This week’s attack, called Petya and NotPetya in the media, is not necessarily a new form of ransomware; however, the way it evolved has experts questioning whether it is different enough from the original to be considered something other than a variant. The original Petya ransomware, discovered in March 2016, used a different method for encryption than most other ransomware. This serves as the base for the current variant. Layered with this is the ability to move through networks by exploiting Eternal Blue, the same vulnerability targeted by WannaCry, or by gaining administrator credentials, among a few other methods. This combination was best explained in an article from SonicWall as “Like mixing cocktails, the ingredients are all well known, but the exact mix can be completely new.”
By making a specific Windows file read-only, you can “vaccinate” your systems from the new strain; however, there is still the possibility that the publishers will modify and start again. Mytech has created an automated method to apply the kill switch to our customer networks. Several of our security vendors also confirmed they protected customers shortly after the outbreak. The combination of techniques used by NotPetya further proves that one layer of security is not enough – even if patching was up to date and it could not exploit Eternal Blue, there were still at least 3 other ways the virus could spread.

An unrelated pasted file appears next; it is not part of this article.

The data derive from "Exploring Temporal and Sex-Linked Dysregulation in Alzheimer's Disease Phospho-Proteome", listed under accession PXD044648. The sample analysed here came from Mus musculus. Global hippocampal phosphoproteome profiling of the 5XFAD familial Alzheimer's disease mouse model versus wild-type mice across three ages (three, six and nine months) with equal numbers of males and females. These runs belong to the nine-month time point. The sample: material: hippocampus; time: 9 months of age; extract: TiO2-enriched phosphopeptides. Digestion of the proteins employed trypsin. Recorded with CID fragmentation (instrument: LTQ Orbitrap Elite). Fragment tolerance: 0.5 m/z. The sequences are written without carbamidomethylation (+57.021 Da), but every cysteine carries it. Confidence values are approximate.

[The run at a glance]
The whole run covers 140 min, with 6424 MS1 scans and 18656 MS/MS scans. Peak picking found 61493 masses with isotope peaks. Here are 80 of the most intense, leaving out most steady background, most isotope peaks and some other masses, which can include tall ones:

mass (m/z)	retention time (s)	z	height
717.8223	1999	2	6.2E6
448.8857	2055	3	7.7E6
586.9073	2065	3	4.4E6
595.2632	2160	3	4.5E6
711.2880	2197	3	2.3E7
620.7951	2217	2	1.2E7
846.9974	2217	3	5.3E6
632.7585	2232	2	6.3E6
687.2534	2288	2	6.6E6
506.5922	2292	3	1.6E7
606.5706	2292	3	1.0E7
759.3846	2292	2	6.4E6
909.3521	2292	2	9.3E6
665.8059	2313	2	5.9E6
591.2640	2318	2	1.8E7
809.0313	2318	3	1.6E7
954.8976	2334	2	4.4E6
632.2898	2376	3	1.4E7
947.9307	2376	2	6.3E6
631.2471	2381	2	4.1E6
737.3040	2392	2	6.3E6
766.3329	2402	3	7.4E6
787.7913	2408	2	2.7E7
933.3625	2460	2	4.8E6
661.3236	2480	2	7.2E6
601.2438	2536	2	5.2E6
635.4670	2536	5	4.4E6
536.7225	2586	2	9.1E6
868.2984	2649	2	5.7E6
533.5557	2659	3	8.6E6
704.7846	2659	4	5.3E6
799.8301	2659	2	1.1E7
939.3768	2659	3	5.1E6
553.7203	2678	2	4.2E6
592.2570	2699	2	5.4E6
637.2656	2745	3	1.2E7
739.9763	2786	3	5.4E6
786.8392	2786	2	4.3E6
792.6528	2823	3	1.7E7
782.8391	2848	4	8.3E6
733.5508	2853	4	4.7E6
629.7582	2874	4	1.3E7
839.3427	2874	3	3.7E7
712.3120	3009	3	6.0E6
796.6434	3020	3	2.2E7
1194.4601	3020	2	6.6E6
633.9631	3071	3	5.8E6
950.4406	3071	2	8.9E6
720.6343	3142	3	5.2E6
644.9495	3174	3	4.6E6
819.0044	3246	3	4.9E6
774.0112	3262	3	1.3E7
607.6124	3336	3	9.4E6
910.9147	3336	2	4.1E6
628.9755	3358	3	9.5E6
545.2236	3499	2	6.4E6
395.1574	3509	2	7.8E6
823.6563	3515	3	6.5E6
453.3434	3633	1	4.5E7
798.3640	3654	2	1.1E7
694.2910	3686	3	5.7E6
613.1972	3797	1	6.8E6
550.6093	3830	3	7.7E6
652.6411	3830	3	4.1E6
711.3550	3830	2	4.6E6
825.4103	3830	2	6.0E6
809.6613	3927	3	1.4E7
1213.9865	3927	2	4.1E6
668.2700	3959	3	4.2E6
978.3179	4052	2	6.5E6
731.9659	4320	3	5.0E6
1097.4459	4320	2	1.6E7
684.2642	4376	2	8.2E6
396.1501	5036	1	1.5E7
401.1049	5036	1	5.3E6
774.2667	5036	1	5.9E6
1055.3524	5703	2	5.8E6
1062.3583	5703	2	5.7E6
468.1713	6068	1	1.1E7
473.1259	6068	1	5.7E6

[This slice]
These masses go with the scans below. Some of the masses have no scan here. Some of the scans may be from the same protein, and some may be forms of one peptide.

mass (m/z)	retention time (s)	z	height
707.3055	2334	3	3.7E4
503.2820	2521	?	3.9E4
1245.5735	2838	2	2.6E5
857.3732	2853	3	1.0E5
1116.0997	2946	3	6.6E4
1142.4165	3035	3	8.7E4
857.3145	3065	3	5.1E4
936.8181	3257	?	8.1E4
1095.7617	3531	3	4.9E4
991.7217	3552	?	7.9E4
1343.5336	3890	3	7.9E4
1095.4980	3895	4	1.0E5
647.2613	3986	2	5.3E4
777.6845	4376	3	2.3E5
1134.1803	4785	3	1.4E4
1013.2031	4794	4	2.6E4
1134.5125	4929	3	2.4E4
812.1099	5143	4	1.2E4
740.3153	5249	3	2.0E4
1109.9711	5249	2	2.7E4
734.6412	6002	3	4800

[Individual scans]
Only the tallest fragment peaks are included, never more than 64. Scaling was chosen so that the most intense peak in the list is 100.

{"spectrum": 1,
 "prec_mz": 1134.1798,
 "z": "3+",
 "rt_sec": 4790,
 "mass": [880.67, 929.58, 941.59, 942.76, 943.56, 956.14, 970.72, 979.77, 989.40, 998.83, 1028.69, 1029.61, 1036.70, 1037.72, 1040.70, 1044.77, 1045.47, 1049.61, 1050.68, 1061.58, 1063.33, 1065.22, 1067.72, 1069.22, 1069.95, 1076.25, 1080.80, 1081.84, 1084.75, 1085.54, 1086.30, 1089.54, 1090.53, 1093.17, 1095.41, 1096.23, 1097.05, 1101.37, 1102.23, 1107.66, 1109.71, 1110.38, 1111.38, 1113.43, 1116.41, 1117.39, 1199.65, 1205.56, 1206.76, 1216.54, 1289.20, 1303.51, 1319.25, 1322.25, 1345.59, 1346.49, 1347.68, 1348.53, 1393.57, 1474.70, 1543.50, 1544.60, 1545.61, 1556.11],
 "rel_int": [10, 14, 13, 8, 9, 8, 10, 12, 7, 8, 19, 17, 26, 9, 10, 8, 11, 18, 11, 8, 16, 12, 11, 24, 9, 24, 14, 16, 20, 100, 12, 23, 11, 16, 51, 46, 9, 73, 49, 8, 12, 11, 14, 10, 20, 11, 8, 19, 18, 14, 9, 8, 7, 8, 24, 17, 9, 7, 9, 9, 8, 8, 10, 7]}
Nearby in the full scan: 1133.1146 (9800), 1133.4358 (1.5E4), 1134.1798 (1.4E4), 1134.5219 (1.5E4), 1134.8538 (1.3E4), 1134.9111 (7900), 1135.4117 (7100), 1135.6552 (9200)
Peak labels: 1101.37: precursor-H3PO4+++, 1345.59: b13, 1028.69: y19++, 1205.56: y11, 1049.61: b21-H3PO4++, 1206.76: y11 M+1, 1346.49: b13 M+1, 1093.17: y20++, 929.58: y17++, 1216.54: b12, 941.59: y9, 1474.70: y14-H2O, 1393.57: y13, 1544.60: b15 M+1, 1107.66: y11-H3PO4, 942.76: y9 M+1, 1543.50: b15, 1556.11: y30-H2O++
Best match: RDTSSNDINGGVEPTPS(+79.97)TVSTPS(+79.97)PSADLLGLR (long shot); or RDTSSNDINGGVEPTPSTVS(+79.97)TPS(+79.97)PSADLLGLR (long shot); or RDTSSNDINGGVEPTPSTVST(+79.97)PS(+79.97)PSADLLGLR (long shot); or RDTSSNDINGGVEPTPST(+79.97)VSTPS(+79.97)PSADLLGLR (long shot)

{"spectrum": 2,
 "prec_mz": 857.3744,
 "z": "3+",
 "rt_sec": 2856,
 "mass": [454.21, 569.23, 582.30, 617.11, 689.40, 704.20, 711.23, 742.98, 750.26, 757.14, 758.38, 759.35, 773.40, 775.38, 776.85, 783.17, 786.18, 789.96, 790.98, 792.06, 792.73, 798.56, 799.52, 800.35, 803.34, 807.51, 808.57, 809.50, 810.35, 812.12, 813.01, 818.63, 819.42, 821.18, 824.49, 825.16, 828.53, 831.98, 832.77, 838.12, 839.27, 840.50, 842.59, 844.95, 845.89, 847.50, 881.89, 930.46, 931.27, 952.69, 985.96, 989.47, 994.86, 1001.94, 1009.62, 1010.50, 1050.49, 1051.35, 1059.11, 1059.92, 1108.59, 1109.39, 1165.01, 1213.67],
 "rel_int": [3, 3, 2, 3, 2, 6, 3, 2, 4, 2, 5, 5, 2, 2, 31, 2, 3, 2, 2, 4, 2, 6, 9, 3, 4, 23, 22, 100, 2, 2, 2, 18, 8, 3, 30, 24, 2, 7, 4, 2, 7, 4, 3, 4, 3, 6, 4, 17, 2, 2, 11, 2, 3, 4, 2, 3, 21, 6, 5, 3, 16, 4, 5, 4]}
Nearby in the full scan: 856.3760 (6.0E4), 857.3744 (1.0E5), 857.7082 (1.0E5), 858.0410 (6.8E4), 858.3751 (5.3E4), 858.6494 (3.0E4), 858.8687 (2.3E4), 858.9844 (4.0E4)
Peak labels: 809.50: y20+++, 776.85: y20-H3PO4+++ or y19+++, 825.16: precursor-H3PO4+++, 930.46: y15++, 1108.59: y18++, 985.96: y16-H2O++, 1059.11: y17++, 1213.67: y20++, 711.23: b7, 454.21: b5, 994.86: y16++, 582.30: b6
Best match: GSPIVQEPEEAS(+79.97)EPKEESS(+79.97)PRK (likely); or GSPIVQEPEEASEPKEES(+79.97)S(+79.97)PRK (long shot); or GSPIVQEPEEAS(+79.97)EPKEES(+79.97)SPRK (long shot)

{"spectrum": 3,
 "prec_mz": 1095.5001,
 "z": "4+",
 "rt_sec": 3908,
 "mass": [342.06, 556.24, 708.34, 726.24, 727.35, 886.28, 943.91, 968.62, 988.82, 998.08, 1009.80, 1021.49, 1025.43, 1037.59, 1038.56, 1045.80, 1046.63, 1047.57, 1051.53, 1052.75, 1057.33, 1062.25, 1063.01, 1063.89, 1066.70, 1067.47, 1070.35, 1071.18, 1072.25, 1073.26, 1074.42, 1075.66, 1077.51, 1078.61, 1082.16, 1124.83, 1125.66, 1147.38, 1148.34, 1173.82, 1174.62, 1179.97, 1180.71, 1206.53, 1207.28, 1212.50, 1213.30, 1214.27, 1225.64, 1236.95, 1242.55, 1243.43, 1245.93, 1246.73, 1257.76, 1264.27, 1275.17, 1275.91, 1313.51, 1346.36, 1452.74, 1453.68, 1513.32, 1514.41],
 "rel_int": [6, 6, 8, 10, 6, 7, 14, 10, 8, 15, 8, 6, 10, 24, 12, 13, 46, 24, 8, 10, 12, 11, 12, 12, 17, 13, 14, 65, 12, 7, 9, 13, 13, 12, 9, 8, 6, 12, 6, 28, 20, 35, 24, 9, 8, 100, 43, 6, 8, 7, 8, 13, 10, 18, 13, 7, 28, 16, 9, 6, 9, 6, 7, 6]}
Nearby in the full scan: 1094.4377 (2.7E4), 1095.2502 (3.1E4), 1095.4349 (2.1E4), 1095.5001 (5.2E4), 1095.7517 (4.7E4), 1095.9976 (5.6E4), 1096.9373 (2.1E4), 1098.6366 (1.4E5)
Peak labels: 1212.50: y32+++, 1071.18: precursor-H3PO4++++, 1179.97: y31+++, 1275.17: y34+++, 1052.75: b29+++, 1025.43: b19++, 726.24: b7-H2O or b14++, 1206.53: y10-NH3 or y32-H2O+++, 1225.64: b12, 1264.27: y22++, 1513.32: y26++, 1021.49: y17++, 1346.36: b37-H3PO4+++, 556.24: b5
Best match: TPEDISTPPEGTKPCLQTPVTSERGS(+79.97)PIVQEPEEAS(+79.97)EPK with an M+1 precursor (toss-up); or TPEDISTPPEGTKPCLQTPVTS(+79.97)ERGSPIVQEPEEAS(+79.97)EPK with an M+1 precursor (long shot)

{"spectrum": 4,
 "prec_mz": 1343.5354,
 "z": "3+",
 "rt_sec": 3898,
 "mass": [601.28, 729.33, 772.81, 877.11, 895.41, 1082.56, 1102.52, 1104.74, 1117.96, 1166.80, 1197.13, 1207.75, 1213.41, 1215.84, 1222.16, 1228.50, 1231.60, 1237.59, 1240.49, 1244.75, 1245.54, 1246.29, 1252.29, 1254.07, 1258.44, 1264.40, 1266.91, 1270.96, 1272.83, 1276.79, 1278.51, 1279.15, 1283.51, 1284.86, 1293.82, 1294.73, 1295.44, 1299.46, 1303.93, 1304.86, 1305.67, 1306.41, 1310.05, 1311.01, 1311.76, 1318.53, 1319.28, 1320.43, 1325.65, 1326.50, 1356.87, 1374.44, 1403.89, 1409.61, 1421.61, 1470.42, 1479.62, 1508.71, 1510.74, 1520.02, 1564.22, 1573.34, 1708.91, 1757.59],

As pointed out by another of our vendors, the goal of this virus was most likely to create havoc. While it is ransomware, the only way victims could work with the hacker to get the encryption key was through an email account that was promptly shut down by the provider for misuse of the platform. Even before the email account was shut down, the hackers were only requesting a small ransom and did not receive many payments.
This is just the latest in the creativity cyber criminals are applying to their work, and this is only the start. The same vendor noted that there are many more exploits leaked from the National Security Agency (NSA) that have yet to be released to both black and white hat hacker groups. There will be a continuous race between the “bad guys” evolving what they do and the “good guys” trying to stop them.
Protecting your network against this threat is the same as any other threat:
- Train your staff to identify and be vigilant of security risks
- Implement a defense-in-depth or layered security approach on your network
- DO NOT pay ransom – there is no guarantee your information will be recovered
- Implement a reliable and tested backup and disaster recovery solution